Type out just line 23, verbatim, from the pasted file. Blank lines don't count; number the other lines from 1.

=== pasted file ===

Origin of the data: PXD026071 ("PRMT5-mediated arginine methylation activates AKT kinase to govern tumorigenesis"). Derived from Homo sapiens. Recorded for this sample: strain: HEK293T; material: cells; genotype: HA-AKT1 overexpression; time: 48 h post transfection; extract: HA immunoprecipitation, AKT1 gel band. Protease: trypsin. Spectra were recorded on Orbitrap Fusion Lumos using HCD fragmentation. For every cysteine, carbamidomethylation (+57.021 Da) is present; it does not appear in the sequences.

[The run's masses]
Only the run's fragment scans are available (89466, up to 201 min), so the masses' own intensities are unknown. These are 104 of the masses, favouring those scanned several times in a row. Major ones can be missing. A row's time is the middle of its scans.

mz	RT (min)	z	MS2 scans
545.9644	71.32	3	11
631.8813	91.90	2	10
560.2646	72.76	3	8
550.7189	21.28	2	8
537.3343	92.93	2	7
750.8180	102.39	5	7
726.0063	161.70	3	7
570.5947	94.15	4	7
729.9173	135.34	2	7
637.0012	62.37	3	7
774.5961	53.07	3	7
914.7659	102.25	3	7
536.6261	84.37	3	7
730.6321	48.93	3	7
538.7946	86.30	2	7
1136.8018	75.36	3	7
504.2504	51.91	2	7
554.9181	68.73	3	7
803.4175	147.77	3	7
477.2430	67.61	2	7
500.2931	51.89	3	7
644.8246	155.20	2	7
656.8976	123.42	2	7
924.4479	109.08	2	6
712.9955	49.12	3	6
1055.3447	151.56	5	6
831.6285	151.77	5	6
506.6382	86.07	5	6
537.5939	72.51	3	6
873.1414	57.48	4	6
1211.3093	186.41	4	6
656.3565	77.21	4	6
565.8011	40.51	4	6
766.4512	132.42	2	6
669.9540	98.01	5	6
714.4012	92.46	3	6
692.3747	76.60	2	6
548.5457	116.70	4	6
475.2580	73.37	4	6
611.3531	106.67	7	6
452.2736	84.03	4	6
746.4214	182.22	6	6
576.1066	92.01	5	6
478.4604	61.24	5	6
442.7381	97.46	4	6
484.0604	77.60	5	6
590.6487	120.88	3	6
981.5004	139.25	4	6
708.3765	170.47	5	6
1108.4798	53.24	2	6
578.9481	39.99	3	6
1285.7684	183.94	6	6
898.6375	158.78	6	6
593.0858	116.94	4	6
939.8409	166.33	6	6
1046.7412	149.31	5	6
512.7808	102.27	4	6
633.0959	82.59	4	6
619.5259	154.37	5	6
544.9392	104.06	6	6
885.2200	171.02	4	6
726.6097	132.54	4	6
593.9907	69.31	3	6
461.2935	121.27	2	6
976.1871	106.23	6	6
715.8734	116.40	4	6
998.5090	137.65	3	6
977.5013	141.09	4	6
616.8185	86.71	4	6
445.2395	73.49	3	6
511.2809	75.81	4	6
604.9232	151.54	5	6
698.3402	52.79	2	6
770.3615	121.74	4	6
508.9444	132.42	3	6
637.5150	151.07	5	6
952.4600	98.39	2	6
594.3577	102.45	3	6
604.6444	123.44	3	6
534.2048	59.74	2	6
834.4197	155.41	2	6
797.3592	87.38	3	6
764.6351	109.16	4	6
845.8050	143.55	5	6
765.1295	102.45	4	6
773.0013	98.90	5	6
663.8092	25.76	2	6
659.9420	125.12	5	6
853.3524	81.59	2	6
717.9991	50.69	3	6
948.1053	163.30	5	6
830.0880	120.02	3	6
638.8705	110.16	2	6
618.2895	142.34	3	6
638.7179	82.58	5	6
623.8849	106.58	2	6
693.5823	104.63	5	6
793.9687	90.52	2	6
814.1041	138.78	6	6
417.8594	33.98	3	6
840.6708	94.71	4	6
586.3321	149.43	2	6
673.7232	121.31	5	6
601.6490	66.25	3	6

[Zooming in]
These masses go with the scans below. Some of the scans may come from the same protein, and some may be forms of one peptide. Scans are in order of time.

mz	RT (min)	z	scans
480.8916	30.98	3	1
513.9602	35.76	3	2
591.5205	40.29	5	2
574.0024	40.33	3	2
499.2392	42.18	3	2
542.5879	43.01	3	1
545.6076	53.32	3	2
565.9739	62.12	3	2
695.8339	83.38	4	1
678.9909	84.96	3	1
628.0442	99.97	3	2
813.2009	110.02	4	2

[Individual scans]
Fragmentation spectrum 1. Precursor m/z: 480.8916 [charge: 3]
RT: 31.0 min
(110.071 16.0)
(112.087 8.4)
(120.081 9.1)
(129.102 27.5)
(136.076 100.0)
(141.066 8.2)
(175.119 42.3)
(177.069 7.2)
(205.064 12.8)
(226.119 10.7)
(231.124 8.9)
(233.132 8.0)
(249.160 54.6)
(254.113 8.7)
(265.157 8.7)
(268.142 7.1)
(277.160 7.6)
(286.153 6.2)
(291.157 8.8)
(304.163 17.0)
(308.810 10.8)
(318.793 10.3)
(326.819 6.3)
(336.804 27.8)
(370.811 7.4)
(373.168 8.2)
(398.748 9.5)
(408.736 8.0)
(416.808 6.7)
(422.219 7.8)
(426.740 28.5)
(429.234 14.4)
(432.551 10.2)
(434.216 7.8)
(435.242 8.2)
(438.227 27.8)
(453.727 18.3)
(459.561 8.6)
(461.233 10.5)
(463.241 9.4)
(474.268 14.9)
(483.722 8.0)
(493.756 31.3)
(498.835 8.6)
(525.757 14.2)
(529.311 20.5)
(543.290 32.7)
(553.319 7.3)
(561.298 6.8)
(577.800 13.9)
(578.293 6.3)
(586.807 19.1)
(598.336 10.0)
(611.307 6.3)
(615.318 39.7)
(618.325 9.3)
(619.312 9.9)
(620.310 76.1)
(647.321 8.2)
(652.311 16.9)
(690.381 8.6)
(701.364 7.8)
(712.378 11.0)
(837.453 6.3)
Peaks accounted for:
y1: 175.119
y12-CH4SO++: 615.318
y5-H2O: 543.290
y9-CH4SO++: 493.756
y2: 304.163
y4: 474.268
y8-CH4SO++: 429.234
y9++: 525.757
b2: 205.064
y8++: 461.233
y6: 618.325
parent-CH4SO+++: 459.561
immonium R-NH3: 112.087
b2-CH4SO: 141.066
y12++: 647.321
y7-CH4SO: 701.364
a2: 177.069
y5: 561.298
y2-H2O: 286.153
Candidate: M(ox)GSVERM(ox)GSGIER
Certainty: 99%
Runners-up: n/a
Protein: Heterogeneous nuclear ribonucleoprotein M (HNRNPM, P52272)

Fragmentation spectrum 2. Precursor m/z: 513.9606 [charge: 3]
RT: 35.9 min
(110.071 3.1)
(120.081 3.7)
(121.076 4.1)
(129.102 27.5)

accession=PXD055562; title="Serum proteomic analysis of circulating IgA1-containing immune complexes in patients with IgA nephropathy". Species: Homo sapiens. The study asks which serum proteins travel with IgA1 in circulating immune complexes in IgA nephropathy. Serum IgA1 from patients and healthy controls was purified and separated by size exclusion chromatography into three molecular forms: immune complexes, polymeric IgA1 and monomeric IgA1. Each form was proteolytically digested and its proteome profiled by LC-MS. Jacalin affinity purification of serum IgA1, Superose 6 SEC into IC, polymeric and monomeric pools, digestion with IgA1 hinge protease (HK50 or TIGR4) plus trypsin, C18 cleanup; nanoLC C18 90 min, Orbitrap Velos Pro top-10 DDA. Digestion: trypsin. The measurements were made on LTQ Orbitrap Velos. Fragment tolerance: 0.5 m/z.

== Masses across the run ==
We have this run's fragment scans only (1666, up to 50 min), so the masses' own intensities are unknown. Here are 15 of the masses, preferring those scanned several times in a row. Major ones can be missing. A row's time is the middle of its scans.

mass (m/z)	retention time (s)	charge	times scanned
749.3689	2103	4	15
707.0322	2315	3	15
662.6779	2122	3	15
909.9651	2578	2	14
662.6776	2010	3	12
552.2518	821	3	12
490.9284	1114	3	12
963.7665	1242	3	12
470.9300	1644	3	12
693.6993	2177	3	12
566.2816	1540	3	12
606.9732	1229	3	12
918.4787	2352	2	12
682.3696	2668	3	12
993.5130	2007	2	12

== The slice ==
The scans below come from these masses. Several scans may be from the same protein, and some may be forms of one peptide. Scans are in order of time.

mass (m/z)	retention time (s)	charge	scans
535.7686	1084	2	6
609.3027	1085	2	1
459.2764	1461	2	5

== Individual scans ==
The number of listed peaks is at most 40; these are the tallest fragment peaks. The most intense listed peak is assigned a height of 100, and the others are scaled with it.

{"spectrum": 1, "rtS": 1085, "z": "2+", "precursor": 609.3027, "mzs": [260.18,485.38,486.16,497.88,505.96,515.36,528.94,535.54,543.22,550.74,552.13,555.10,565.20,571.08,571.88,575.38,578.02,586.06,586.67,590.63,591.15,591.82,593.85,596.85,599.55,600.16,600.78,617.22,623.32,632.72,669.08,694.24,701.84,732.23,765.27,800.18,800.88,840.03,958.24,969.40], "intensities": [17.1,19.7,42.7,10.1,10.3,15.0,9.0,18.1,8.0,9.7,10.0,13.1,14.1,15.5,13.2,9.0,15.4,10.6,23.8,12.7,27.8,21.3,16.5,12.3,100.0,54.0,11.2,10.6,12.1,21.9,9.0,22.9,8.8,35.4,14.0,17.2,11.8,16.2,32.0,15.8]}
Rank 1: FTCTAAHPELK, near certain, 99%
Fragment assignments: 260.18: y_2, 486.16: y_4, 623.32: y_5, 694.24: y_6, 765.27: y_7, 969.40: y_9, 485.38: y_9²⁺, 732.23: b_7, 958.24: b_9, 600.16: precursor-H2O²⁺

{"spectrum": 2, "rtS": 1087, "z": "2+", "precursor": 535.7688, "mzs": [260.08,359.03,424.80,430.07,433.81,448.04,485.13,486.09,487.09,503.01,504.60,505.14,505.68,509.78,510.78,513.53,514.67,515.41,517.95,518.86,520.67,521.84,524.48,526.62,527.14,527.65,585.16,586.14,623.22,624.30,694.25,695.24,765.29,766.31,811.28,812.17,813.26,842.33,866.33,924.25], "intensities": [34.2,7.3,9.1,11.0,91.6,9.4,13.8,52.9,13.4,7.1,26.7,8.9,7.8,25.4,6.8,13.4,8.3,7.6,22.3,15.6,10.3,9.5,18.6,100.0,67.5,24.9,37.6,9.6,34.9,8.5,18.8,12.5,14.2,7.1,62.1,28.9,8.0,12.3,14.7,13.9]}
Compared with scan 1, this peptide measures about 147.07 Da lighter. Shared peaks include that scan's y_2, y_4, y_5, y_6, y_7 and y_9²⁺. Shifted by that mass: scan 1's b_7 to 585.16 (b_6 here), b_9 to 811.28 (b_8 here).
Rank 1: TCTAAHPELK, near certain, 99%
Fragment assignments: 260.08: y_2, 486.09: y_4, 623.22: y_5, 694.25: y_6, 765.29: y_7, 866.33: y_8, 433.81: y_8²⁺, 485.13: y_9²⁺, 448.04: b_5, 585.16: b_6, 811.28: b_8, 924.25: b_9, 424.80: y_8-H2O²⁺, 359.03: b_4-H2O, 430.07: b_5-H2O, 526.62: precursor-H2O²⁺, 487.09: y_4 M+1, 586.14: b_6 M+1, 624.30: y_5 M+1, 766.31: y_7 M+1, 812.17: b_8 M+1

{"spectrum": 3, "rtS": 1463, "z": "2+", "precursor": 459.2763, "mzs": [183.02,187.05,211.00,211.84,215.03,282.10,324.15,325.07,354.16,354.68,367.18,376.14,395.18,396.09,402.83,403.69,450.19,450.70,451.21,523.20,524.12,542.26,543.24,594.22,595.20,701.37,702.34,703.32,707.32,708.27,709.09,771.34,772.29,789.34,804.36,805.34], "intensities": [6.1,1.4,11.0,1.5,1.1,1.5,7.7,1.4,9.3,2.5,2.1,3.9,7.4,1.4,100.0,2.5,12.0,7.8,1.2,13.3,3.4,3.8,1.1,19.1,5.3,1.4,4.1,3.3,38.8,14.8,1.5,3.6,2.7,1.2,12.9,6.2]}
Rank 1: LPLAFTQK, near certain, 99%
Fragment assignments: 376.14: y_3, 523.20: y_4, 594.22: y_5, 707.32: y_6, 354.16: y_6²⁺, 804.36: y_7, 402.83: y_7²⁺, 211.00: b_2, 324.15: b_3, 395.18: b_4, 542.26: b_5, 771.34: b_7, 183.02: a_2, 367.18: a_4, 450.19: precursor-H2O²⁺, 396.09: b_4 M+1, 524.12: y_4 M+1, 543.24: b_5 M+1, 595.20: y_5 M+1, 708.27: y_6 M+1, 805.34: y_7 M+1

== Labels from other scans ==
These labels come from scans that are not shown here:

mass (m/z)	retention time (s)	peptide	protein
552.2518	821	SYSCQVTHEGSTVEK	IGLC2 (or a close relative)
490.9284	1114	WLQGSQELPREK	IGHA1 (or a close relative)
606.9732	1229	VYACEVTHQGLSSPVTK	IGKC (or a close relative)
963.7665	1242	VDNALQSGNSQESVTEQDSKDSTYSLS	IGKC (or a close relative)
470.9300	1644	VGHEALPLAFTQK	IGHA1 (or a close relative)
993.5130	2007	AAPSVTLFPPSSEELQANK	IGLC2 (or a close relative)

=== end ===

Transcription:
803.4175	147.77	3	7